Last edited: August 2018

Buying a Solar Power System in Tanzania

Step 1 – Selecting the solar company

As you can see on this page, there are many companies in Tanzania which are selling solar power systems. The first step is to ensure you are contacting a company which is providing the services you require. Check this page for the different types of systems.

In case you want SmartSolarTZ to bring you into contact with a suitable supplier, please use this contact form.

Step 2 – Stating your preferences

In order for the solar company to be able to ask you the right questions later, it is important for them to know about your expectations. It would be good to talk about:

  • Performance of the system – When do you need power, maybe 24/7. How critical is it that you can always rely on the system, even in times of lots of cloud cover?
  • Timeline – When do you expect the system to be installed? Especially larger systems often require to import components from outside the country.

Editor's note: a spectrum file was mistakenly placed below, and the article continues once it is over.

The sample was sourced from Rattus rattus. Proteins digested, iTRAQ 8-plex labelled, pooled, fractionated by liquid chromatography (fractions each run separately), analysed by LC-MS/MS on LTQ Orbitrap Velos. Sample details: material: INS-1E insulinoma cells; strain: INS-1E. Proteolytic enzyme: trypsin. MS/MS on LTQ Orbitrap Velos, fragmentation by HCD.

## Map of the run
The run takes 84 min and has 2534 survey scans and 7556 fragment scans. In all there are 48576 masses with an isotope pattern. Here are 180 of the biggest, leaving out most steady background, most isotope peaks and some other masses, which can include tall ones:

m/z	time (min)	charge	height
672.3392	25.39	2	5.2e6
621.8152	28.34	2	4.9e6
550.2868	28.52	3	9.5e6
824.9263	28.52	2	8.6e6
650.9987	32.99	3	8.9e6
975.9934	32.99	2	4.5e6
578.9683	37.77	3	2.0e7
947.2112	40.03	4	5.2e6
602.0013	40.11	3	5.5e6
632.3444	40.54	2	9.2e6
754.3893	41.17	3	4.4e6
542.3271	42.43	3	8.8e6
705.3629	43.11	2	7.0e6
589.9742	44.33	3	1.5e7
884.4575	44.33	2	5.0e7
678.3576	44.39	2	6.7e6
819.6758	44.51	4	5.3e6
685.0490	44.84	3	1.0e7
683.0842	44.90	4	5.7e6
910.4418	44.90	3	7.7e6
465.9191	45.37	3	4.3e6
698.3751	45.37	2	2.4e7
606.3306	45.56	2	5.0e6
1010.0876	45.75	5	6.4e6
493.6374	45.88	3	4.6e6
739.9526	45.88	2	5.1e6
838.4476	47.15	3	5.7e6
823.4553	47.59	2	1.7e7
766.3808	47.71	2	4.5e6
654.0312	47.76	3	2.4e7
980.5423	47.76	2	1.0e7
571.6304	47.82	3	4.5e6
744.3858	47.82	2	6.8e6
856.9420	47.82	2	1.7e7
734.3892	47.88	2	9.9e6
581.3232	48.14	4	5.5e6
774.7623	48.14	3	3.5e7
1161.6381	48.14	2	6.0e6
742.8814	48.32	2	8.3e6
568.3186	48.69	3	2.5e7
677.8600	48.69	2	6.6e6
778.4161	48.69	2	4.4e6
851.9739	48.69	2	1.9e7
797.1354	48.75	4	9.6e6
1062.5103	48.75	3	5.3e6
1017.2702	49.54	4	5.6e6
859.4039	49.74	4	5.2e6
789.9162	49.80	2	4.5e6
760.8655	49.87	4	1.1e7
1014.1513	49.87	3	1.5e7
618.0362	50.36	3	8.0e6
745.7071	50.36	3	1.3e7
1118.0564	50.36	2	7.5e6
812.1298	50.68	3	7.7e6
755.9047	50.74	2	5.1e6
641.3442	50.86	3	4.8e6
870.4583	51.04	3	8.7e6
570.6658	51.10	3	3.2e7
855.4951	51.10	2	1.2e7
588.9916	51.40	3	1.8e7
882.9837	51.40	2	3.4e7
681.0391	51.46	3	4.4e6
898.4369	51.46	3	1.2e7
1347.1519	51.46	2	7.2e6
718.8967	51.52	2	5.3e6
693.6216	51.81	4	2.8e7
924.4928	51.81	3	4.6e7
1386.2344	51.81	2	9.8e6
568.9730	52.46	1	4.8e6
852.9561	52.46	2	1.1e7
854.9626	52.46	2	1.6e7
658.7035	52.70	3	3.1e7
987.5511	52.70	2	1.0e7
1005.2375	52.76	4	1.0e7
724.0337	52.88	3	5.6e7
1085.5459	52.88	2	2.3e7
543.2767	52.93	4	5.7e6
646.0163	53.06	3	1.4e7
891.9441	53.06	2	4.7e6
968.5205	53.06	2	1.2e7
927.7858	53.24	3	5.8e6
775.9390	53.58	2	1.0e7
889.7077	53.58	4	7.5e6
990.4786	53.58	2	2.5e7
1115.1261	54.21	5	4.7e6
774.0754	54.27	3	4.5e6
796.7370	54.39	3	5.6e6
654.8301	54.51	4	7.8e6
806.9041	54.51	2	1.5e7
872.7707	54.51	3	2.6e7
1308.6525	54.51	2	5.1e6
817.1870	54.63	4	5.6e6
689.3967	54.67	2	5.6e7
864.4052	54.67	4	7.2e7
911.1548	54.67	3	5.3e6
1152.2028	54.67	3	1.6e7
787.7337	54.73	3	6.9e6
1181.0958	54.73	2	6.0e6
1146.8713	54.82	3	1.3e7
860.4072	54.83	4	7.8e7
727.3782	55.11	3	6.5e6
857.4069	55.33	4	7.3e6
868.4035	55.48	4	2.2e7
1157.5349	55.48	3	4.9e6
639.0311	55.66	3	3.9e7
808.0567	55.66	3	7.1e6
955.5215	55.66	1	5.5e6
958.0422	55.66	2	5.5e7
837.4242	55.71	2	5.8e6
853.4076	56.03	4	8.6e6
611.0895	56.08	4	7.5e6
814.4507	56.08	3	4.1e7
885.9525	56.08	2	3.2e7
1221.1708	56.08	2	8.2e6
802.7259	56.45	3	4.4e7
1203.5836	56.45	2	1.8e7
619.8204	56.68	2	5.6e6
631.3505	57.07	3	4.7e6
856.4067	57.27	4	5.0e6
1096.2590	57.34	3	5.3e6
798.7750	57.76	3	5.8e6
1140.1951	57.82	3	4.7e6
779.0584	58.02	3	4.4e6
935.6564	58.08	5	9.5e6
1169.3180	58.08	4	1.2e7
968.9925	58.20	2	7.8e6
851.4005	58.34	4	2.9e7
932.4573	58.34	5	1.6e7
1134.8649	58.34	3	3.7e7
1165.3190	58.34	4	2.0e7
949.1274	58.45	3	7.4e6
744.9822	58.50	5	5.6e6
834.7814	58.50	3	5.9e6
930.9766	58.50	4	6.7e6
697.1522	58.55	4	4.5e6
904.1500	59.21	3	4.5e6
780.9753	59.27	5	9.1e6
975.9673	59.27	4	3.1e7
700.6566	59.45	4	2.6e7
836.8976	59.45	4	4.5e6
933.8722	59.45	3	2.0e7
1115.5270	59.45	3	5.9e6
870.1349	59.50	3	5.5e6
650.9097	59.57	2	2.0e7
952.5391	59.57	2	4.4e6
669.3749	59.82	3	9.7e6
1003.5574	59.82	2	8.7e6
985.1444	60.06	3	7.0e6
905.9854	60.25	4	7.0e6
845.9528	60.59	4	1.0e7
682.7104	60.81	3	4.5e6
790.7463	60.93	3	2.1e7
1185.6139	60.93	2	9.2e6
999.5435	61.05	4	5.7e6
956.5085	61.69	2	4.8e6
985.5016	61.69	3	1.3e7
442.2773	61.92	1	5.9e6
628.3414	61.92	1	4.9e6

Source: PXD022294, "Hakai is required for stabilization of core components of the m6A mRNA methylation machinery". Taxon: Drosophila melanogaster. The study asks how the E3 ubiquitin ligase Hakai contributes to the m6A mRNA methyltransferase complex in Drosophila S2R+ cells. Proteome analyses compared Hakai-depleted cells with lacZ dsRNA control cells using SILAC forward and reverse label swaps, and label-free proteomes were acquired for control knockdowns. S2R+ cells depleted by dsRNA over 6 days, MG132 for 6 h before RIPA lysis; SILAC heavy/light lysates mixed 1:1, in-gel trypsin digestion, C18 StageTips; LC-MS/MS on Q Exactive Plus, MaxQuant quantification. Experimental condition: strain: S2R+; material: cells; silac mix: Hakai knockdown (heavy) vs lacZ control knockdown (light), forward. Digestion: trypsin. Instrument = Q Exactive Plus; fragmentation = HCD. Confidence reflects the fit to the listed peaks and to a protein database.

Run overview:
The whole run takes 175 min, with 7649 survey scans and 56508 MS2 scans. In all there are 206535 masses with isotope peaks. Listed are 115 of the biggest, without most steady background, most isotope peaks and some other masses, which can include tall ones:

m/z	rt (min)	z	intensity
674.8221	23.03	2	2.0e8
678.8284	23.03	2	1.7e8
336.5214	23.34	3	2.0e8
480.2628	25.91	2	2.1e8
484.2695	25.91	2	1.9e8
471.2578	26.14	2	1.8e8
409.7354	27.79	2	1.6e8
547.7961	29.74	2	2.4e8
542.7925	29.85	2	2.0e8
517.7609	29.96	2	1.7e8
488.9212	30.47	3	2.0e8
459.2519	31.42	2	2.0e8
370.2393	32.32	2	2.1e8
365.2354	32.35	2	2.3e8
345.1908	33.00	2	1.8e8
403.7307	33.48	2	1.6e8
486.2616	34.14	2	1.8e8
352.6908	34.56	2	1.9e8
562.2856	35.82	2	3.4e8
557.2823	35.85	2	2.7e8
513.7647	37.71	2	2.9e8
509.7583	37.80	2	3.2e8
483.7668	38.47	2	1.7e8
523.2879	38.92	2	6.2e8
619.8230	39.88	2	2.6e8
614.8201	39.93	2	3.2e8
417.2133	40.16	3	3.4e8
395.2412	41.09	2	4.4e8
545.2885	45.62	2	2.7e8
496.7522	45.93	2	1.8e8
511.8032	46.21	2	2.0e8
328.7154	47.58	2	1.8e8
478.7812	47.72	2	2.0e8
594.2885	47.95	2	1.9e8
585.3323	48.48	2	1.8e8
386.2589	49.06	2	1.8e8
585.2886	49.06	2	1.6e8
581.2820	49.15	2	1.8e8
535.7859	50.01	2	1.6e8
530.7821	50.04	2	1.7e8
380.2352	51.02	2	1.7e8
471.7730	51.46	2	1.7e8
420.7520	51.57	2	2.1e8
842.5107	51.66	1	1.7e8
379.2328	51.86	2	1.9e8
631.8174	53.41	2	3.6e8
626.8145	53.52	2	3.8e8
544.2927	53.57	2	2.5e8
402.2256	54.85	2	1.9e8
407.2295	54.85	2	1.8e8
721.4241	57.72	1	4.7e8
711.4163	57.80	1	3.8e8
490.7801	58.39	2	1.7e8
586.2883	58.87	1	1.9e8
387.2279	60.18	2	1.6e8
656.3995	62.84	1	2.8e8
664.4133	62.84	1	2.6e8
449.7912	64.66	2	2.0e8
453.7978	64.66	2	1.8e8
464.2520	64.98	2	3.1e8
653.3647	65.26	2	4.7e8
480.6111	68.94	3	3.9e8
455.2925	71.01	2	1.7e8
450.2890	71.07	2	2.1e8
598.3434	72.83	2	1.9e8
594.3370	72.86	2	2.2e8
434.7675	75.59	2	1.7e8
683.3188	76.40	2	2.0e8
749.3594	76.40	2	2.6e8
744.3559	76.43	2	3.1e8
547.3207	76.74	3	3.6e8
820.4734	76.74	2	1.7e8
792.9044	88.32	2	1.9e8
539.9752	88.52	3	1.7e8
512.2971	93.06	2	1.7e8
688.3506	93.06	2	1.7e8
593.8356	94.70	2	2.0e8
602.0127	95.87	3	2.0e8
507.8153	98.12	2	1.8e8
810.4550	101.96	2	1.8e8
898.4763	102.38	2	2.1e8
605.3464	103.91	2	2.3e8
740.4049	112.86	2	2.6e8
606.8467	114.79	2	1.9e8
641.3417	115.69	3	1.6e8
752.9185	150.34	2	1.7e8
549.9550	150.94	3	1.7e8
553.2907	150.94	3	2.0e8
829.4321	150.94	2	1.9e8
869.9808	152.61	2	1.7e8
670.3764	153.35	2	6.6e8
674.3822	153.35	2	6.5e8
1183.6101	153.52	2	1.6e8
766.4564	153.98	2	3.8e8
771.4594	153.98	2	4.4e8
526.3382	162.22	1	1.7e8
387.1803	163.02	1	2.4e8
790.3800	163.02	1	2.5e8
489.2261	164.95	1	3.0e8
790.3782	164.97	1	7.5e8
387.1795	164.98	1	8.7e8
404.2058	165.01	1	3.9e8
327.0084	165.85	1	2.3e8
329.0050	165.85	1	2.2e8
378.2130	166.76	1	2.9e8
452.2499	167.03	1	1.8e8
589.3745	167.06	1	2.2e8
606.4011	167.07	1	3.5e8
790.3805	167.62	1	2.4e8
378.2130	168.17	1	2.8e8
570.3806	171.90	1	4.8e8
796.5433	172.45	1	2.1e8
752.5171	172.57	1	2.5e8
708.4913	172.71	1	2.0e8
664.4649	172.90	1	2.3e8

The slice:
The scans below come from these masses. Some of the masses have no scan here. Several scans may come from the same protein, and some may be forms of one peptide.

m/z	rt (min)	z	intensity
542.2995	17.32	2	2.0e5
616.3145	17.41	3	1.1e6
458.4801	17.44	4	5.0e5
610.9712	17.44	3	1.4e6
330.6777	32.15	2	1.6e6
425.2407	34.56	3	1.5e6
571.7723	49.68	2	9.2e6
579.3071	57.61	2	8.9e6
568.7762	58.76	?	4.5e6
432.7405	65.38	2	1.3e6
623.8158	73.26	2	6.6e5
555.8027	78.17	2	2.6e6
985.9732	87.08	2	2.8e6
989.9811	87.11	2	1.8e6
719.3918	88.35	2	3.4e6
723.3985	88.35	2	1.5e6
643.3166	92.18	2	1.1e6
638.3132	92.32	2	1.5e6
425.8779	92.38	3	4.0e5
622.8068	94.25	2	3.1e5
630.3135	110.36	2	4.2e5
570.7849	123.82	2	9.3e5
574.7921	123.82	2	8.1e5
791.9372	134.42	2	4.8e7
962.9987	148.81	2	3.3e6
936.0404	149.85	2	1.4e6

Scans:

• Budget – If you have a set budget, it could be good to share this in advance. This way you can ensure the company proposes a system which is aligned with what you can pay. In case you share your budget, do ensure that you ask for multiple quotes from different companies.
  • Financing – Some companies provide options to finance your system. They pay for the system or for the electricity it produces over a set time period. If you are interested in a financed system it would be good to mention this.
  • Time horizon – Do you want a system that lasts for the coming 2, 5 or 15 years?

Step 3 – Data collection

After stating your preferences to the solar company, they should ensure to gather sufficient data and information to start the design of a system that meets your requirements. Important data to provide the company with is: